The Impact of Glaciogenic Seeding on Orographic Cloud Processes: Preliminary Results from the Wyoming Weather Modification Pilot Project


  • Bart Geerts Department of Atmospheric Science, University of Wyoming
  • Qun Mia Department of Atmospheric Science, University of Wyoming
  • Yang Yang Department of Atmospheric Science, University of Wyoming
  • Roy Rasmussen Research Applications Laboratory, National Center for Atmospheric Research
  • Barry Lawrence Wyoming Water Development Office


Cloud seeding has long been and remains the most widely practiced method of advertent weather modification (Qiu and Cressey, 2008). It is remarkable that notwithstanding all the data collected and the high level of experimental control compared to typical research on cloud and precipitation processes, the effectiveness of cloud seeding in enhancing precipitation remains uncertain (Bruintjes, 1999; National Research Council, 2003). Numerous statistical studies have been conducted to assess changes in surface precipitation, often with mixed or questionable results. The level of noise in natural systems compared to the magnitude of the signal makes verification of precipitation enhancement extremely difficult (Garstang et al., 2005). Numerous studies and reports have pointed to the need for field measurements that document the cloud microphysical "chain of events" that lead to an alteration of surface precipitation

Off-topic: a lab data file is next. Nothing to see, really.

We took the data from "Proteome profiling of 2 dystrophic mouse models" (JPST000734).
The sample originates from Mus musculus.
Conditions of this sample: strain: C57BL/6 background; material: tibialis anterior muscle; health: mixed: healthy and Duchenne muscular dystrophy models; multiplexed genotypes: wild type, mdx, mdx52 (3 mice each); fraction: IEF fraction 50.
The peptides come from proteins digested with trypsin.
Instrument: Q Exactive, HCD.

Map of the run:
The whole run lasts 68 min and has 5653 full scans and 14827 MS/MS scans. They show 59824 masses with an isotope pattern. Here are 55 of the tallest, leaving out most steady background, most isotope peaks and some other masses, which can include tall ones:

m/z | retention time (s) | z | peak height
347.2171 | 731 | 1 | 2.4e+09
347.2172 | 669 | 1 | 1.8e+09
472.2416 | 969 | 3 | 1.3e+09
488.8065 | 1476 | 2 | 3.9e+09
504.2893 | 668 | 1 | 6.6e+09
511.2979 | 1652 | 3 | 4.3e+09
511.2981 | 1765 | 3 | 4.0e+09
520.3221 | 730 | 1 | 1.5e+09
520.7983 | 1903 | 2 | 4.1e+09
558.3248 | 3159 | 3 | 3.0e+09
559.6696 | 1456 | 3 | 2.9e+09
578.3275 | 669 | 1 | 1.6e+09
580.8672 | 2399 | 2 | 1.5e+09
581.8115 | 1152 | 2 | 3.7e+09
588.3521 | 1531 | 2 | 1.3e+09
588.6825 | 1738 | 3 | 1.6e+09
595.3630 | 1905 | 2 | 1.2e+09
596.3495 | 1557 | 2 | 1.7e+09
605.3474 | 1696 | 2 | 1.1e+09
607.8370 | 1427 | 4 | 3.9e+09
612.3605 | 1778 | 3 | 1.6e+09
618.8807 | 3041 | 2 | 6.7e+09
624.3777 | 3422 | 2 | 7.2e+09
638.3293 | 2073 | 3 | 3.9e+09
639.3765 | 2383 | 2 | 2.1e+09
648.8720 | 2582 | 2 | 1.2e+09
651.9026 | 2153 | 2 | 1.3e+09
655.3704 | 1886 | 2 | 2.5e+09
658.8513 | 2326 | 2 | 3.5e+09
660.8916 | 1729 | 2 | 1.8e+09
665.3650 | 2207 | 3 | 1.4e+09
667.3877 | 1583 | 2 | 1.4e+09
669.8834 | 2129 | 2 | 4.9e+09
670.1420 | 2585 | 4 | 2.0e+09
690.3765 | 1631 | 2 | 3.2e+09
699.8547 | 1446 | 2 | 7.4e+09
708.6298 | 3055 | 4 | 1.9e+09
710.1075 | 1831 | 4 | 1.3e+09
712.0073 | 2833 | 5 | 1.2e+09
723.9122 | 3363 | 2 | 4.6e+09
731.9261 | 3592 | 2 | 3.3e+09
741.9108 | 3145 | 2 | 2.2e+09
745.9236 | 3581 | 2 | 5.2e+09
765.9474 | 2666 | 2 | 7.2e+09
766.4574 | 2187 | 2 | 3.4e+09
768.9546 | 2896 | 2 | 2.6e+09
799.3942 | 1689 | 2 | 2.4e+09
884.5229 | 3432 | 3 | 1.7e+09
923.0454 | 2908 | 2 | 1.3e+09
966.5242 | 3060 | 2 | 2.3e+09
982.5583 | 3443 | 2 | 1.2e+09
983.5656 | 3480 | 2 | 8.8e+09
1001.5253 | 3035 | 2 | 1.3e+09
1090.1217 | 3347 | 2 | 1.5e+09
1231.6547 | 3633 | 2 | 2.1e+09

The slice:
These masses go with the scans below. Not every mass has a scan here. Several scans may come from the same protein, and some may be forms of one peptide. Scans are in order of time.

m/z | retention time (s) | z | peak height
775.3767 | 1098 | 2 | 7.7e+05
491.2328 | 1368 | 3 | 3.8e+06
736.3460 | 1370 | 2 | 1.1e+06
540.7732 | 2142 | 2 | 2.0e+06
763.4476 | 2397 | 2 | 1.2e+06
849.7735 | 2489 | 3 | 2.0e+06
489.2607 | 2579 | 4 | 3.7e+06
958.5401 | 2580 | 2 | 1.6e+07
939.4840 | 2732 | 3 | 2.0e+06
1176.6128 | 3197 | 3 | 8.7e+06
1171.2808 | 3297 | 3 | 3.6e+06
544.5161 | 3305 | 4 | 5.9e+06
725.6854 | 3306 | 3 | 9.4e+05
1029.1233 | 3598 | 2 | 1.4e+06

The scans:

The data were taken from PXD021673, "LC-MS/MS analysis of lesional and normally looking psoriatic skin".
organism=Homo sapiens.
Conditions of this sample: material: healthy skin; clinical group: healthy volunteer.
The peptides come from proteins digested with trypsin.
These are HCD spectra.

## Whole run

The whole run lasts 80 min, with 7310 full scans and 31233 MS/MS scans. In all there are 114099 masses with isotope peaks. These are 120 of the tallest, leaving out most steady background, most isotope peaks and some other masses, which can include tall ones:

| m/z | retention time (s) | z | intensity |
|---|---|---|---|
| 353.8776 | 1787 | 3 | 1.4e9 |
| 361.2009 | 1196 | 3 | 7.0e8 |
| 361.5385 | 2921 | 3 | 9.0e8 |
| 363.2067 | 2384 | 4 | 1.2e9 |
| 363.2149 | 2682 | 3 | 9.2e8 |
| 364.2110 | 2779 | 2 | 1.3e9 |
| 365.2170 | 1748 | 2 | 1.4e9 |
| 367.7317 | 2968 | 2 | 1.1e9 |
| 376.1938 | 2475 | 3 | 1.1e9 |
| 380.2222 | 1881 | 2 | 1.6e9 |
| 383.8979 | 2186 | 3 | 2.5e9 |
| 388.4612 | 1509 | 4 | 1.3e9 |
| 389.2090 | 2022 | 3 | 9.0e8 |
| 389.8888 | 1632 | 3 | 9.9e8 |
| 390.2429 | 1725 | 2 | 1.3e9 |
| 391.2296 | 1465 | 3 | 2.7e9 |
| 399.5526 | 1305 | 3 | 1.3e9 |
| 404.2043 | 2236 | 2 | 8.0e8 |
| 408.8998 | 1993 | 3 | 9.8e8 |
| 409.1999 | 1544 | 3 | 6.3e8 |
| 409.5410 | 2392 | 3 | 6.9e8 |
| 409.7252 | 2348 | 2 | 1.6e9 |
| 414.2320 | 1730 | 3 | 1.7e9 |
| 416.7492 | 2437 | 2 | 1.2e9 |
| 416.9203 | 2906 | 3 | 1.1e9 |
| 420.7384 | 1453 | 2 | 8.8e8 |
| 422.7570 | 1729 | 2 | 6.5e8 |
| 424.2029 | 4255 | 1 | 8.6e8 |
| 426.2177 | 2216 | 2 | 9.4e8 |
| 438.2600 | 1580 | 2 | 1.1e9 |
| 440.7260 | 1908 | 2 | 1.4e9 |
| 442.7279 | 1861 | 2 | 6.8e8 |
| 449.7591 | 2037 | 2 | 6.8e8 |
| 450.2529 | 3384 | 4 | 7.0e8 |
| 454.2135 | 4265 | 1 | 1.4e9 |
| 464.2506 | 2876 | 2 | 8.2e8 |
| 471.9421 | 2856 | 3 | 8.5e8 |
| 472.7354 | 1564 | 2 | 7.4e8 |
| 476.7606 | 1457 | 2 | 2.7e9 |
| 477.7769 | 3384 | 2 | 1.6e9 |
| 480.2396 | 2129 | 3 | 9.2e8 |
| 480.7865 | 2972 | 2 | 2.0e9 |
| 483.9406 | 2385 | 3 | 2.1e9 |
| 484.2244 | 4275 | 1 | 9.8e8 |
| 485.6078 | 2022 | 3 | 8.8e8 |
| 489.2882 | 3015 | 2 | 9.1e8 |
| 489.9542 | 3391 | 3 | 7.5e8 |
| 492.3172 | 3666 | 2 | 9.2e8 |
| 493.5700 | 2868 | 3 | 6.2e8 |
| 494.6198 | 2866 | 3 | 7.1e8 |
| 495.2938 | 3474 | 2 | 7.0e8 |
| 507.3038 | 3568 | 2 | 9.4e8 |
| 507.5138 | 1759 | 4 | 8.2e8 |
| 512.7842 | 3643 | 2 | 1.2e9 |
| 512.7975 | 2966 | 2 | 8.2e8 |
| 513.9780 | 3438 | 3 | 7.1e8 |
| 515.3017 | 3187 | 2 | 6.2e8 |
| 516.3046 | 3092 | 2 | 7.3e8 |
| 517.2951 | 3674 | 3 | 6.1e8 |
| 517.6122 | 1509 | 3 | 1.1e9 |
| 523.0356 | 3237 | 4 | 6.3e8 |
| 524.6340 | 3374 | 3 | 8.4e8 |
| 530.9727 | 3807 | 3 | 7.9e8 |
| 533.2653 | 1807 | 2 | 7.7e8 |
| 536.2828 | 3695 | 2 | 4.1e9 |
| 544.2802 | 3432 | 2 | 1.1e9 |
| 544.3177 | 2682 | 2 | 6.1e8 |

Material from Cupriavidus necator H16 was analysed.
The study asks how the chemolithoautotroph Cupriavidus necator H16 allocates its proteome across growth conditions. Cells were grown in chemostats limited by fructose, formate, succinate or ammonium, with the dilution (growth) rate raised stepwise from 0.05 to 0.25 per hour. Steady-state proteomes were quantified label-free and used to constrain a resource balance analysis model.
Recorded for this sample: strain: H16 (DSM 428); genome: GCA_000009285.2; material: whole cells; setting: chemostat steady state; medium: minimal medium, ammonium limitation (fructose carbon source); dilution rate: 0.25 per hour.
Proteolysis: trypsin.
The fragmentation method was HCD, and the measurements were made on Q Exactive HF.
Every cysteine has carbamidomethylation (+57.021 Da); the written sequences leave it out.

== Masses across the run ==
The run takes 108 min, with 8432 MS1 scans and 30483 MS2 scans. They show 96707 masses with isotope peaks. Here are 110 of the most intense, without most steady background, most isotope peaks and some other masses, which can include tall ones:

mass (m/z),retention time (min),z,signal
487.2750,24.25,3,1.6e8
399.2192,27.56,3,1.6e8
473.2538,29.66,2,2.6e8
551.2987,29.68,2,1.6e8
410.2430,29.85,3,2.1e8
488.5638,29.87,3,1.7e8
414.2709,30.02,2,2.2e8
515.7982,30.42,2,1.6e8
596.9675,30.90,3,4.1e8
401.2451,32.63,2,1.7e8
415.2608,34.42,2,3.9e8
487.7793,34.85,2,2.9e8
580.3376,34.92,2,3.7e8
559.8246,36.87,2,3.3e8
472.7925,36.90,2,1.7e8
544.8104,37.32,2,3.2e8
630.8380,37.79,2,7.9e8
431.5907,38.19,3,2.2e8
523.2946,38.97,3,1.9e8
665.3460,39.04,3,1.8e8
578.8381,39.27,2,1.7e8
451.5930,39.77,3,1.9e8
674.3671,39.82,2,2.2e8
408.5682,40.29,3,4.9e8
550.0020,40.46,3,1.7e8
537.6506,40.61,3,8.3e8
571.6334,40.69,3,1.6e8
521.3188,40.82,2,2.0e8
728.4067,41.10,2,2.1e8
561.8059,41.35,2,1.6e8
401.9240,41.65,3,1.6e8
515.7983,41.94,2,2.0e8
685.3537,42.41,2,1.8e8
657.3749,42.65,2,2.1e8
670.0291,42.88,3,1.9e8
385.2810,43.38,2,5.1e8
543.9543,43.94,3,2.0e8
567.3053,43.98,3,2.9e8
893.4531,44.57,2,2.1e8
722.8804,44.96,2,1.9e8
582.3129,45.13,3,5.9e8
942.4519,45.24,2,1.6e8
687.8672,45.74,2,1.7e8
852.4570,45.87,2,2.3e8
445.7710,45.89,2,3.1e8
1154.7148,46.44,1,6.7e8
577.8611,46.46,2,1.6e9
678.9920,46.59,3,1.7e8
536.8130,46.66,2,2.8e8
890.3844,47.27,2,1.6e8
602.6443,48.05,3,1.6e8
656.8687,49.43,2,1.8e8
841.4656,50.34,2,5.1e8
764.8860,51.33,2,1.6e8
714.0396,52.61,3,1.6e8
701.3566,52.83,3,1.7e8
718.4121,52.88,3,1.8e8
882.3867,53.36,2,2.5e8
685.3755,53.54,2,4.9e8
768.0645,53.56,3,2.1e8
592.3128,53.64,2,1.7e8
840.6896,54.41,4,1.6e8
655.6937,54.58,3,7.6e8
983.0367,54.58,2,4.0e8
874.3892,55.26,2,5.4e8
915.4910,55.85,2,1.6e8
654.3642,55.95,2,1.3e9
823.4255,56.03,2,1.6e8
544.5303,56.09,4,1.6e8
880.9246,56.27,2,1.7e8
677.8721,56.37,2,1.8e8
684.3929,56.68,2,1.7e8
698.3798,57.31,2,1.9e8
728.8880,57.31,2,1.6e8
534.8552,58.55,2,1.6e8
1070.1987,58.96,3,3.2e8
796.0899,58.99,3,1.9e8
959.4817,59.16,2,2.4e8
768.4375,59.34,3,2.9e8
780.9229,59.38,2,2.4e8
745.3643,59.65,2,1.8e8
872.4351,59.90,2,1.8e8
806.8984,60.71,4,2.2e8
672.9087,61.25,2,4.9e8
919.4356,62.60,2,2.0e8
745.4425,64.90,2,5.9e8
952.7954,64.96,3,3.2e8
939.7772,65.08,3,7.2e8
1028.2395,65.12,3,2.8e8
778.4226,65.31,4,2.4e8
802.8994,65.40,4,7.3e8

Technical Notes and Correspondence